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The Socialist group in the European Parliament (S&D) is not planning to “simply give its green light” for conservative German Ursula von der Leyen to be the next European Commission President, a senior S&D source told EURACTIV.com.
“Her agenda will need to have progressive elements,” the source said.
EU leaders have nominated German centre-right von der Leyen (EPP) to lead the next EU executive. However, she still needs the approval of the Parliament, which will come with a price tag, say MEPs.
The socialists in the EU House have been highly critical of the European Council’s package, saying that their candidate, Frans Timmermans, was sacrificed after the strong opposition expressed by populists and the Visegrad countries. Read: Visegrad leaders claim victory in race for EU top jobs
“Our candidate was cast out because he defended the European values and the rule of law. I can assure you that we will defend these principles with even more energy,” S&D Group leader Iratxe García said yesterday.
An official discussion on the issue is due next week, but the S&D source said the German, Dutch, Belgian and British delegations have already fiercely opposed von der Leyen.
The source said García is closer to a compromise solution, apparently under pressure from Spain’s Socialist Prime Minister Pedro Sánchez, who managed to secure a job for his foreign minister, Josep Borrell, as the new High Representative for Foreign Affairs as part of the EU Council package deal.
“The rest of the group is still negative but ready to listen and give a chance to explain her programme,” the source said.
The same source added that the objective is to push the EPP candidate toward a more progressive agenda, especially when it comes to migration, climate change and social issues.
However, EURACTIV understands that despite the initially strong opposition, EU socialists have already started to tone down their rhetoric.
Meanwhile, in Berlin, the EU Council package deal has caused turmoil in the coalition government. The social democrats (SPD) have lashed out against Chancellor Angela Merkel, accusing her of withdrawing from the Spitzenkandidaten principle.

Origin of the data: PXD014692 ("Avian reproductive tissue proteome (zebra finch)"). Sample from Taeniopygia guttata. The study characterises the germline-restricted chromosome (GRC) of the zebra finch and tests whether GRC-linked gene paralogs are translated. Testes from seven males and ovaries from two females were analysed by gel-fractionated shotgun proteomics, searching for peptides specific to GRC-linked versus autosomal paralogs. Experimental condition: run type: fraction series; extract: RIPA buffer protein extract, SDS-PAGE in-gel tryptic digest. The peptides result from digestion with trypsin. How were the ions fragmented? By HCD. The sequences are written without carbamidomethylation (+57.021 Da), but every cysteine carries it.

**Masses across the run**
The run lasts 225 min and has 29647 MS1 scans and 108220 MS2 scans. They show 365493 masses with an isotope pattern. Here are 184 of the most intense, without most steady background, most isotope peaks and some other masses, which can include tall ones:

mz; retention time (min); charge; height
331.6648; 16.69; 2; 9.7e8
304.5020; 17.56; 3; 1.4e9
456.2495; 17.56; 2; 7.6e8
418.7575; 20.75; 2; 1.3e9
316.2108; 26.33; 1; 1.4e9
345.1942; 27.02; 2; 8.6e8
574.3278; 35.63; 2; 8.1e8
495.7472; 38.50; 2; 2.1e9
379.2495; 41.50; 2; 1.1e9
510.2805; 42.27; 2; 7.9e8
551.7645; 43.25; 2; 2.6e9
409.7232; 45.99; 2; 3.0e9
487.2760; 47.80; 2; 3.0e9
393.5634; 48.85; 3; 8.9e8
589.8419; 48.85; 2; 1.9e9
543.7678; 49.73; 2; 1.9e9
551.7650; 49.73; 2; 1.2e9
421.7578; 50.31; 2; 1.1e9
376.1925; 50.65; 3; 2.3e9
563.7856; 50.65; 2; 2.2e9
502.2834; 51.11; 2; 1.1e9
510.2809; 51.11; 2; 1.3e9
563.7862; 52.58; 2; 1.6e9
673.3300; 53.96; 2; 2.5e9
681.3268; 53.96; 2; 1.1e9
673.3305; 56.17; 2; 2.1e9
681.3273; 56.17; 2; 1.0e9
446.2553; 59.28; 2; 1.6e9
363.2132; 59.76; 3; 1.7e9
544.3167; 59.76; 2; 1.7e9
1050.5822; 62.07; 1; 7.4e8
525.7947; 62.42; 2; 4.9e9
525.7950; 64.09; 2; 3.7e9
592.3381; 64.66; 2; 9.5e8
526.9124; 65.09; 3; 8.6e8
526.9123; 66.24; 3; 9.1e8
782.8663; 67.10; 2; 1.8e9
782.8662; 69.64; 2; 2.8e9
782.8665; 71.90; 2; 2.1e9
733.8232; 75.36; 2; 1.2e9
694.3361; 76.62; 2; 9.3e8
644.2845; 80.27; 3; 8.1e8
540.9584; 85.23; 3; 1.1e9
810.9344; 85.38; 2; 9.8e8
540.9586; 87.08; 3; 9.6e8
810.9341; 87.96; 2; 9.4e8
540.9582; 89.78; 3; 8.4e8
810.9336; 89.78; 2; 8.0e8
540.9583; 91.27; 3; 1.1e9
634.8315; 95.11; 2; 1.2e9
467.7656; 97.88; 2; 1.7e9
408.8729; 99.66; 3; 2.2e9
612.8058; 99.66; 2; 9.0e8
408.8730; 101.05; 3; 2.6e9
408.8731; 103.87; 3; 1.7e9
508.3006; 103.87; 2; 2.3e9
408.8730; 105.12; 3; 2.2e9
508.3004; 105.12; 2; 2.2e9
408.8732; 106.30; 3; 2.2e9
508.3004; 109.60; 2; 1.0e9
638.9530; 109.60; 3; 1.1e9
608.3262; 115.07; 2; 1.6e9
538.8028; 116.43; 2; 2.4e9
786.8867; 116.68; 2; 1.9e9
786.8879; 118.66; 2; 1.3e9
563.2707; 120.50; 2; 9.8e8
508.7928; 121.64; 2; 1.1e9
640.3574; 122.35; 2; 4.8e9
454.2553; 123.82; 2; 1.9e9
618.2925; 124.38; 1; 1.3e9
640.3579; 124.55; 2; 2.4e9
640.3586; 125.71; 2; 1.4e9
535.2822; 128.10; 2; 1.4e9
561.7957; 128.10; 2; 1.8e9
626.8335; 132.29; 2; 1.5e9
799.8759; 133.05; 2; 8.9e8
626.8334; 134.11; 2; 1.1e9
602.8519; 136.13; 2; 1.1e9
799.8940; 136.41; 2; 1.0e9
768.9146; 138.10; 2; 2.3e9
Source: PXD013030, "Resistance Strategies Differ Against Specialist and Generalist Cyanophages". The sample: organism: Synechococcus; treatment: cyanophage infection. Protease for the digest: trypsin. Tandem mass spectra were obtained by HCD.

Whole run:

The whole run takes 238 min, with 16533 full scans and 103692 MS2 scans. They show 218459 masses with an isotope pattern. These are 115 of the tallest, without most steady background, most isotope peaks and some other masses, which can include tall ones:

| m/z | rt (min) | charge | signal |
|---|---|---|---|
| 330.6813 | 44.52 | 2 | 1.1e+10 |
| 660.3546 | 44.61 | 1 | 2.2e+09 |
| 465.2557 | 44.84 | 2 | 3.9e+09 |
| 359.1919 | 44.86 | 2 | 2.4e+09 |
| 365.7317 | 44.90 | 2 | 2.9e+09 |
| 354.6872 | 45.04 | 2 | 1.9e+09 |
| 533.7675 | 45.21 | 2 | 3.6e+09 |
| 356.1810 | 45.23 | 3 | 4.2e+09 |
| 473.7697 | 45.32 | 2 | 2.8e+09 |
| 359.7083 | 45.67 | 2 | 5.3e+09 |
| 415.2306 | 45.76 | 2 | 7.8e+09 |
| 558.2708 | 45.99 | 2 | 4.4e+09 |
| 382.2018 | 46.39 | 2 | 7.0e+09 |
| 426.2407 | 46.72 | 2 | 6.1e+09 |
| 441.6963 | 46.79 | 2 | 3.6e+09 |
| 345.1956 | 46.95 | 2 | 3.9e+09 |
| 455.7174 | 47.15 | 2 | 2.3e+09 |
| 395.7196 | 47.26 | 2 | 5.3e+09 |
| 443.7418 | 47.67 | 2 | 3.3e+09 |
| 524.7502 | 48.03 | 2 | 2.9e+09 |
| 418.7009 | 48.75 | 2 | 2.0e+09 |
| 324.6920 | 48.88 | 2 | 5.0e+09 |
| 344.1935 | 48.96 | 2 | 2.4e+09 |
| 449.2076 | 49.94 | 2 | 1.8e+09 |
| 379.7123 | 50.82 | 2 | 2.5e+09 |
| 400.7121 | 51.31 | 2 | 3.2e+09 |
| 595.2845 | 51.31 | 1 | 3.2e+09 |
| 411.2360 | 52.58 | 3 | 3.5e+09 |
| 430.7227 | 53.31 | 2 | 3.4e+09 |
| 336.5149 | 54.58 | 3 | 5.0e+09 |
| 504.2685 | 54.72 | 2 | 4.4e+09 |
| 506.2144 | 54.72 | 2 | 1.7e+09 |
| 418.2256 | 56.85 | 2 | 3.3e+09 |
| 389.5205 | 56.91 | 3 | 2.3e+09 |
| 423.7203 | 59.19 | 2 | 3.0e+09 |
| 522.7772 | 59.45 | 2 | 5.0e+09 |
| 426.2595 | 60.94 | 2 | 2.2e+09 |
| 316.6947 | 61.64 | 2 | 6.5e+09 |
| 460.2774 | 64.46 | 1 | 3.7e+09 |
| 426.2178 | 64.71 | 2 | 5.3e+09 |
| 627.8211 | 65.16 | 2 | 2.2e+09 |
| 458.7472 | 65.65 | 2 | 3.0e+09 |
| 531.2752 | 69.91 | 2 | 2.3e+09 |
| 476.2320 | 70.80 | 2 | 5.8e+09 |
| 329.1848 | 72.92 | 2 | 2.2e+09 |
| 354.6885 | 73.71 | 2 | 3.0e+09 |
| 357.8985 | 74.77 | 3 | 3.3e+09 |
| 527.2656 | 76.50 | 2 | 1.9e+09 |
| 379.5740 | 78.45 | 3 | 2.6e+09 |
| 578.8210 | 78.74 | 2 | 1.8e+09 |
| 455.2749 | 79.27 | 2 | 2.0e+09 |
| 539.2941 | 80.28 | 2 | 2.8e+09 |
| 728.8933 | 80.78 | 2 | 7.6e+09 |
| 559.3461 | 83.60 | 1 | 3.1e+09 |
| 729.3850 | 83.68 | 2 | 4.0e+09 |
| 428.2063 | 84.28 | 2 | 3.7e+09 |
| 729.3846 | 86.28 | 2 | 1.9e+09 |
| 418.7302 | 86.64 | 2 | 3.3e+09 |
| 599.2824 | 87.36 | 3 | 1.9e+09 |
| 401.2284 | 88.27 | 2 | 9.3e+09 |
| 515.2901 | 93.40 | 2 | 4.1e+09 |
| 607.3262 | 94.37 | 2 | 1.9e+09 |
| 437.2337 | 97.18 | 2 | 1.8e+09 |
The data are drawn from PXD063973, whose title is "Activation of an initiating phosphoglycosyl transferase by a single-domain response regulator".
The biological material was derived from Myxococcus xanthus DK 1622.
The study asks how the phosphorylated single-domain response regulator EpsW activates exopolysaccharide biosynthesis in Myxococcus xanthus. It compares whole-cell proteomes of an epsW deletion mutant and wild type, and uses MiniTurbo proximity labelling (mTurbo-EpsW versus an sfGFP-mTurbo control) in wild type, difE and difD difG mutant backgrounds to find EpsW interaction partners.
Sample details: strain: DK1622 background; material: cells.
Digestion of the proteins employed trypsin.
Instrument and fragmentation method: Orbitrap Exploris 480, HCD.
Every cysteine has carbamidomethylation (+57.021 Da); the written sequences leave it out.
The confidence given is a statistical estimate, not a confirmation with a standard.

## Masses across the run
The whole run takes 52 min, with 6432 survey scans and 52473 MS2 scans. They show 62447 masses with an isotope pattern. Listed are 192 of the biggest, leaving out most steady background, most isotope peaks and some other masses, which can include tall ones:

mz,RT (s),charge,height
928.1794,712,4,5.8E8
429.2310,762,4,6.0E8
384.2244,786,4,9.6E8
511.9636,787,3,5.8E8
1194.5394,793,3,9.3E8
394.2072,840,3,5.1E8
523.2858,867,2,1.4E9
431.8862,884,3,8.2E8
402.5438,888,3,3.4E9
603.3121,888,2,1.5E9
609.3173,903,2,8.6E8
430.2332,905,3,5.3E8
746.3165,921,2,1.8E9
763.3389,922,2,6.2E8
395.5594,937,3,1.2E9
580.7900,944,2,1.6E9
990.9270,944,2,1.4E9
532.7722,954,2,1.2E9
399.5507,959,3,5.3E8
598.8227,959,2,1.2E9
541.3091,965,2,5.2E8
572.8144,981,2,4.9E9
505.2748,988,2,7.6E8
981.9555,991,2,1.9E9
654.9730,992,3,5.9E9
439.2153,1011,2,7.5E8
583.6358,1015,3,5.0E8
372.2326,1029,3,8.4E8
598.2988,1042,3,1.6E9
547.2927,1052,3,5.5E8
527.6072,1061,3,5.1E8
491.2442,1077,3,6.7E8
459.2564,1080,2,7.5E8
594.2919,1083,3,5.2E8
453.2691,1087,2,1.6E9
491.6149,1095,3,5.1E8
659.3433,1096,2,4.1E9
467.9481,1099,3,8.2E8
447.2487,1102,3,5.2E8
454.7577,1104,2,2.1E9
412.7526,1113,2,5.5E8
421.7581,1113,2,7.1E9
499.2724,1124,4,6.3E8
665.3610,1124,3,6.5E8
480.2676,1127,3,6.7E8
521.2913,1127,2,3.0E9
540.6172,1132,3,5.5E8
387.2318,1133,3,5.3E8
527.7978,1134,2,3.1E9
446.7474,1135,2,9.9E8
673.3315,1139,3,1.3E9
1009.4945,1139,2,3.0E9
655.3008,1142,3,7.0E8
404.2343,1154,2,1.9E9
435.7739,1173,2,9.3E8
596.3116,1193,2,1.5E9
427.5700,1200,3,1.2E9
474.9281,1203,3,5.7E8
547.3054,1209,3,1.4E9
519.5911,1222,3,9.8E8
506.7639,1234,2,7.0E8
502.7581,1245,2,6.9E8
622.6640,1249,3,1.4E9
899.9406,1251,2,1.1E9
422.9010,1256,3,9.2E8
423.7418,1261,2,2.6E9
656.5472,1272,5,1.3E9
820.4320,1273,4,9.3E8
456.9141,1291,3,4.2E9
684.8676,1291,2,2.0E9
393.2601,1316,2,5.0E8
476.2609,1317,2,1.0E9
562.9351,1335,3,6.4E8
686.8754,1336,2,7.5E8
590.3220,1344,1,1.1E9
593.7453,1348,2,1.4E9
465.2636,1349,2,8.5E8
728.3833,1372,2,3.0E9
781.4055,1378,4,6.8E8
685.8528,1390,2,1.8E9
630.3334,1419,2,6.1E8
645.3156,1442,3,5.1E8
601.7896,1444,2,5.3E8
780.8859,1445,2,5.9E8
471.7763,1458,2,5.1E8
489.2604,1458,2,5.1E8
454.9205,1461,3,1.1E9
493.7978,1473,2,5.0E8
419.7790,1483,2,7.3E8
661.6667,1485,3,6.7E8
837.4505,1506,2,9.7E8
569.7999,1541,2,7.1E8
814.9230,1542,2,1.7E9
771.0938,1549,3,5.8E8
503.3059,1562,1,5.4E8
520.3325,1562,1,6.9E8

“By nominating von der Leyen without her cabinet’s support, Merkel clearly breached the rules of the federal government – that’s a reason to leave the government,” SPD’s former chairman Sigmar Gabriel told Spiegel.
Although the current heads of the socialist party have denied rumours suggesting that they might quit the coalition with Merkel’s CDU, the minister for EU affairs, the SPD’s Michael Roth still hopes for a return to the initial package, which included Frans Timmermans.
EURACTIV Germany reports that he would be happy to see the European Parliament turn its back on the Council by electing one of the Spitzenkandidaten.
On the other hand, CDU leader Annegret Kramp-Karrenbauer said that when the EPP top candidate Manfred Weber (CSU) realised that he did not have a majority, he put aside his personal interests “for the sake of Europe and Germany” and left space for Timmermans to get the Commission post.
(Sarantis Michalopoulos, EURACTIV.com / Florence Schulz, EURACTIV.de)
Conservatives expected to score high. The conservative New Democracy (ND-EPP) party is leading all polls ahead of the national elections on Sunday. In the latest two polls, ND is polling between 36-40%, followed by the ruling leftist SYRIZA party 24.5-29.5%, while the socialist KINAL (S&D) is third with around 7%.
For the first time since 2012, it’s highly probable that New Democracy will be able to form a single-party government, EURACTIV.gr reports. (Theodore Karaoulanis, EURACTIV.gr)
Sarkozy’s new book. Released last week, Nicolas Sarkozy’s new book ‘Passions’ has quickly become the most sold book in France, and boosted his popularity, encouraging people to think of him as a saviour for his collapsing Les Republicains party. The nine judicial procedures he has been through seem not to have affected his popularity: he is currently is the second most popular politician in France, just behind Nicolas Hulot. Read more on EURACTIV.fr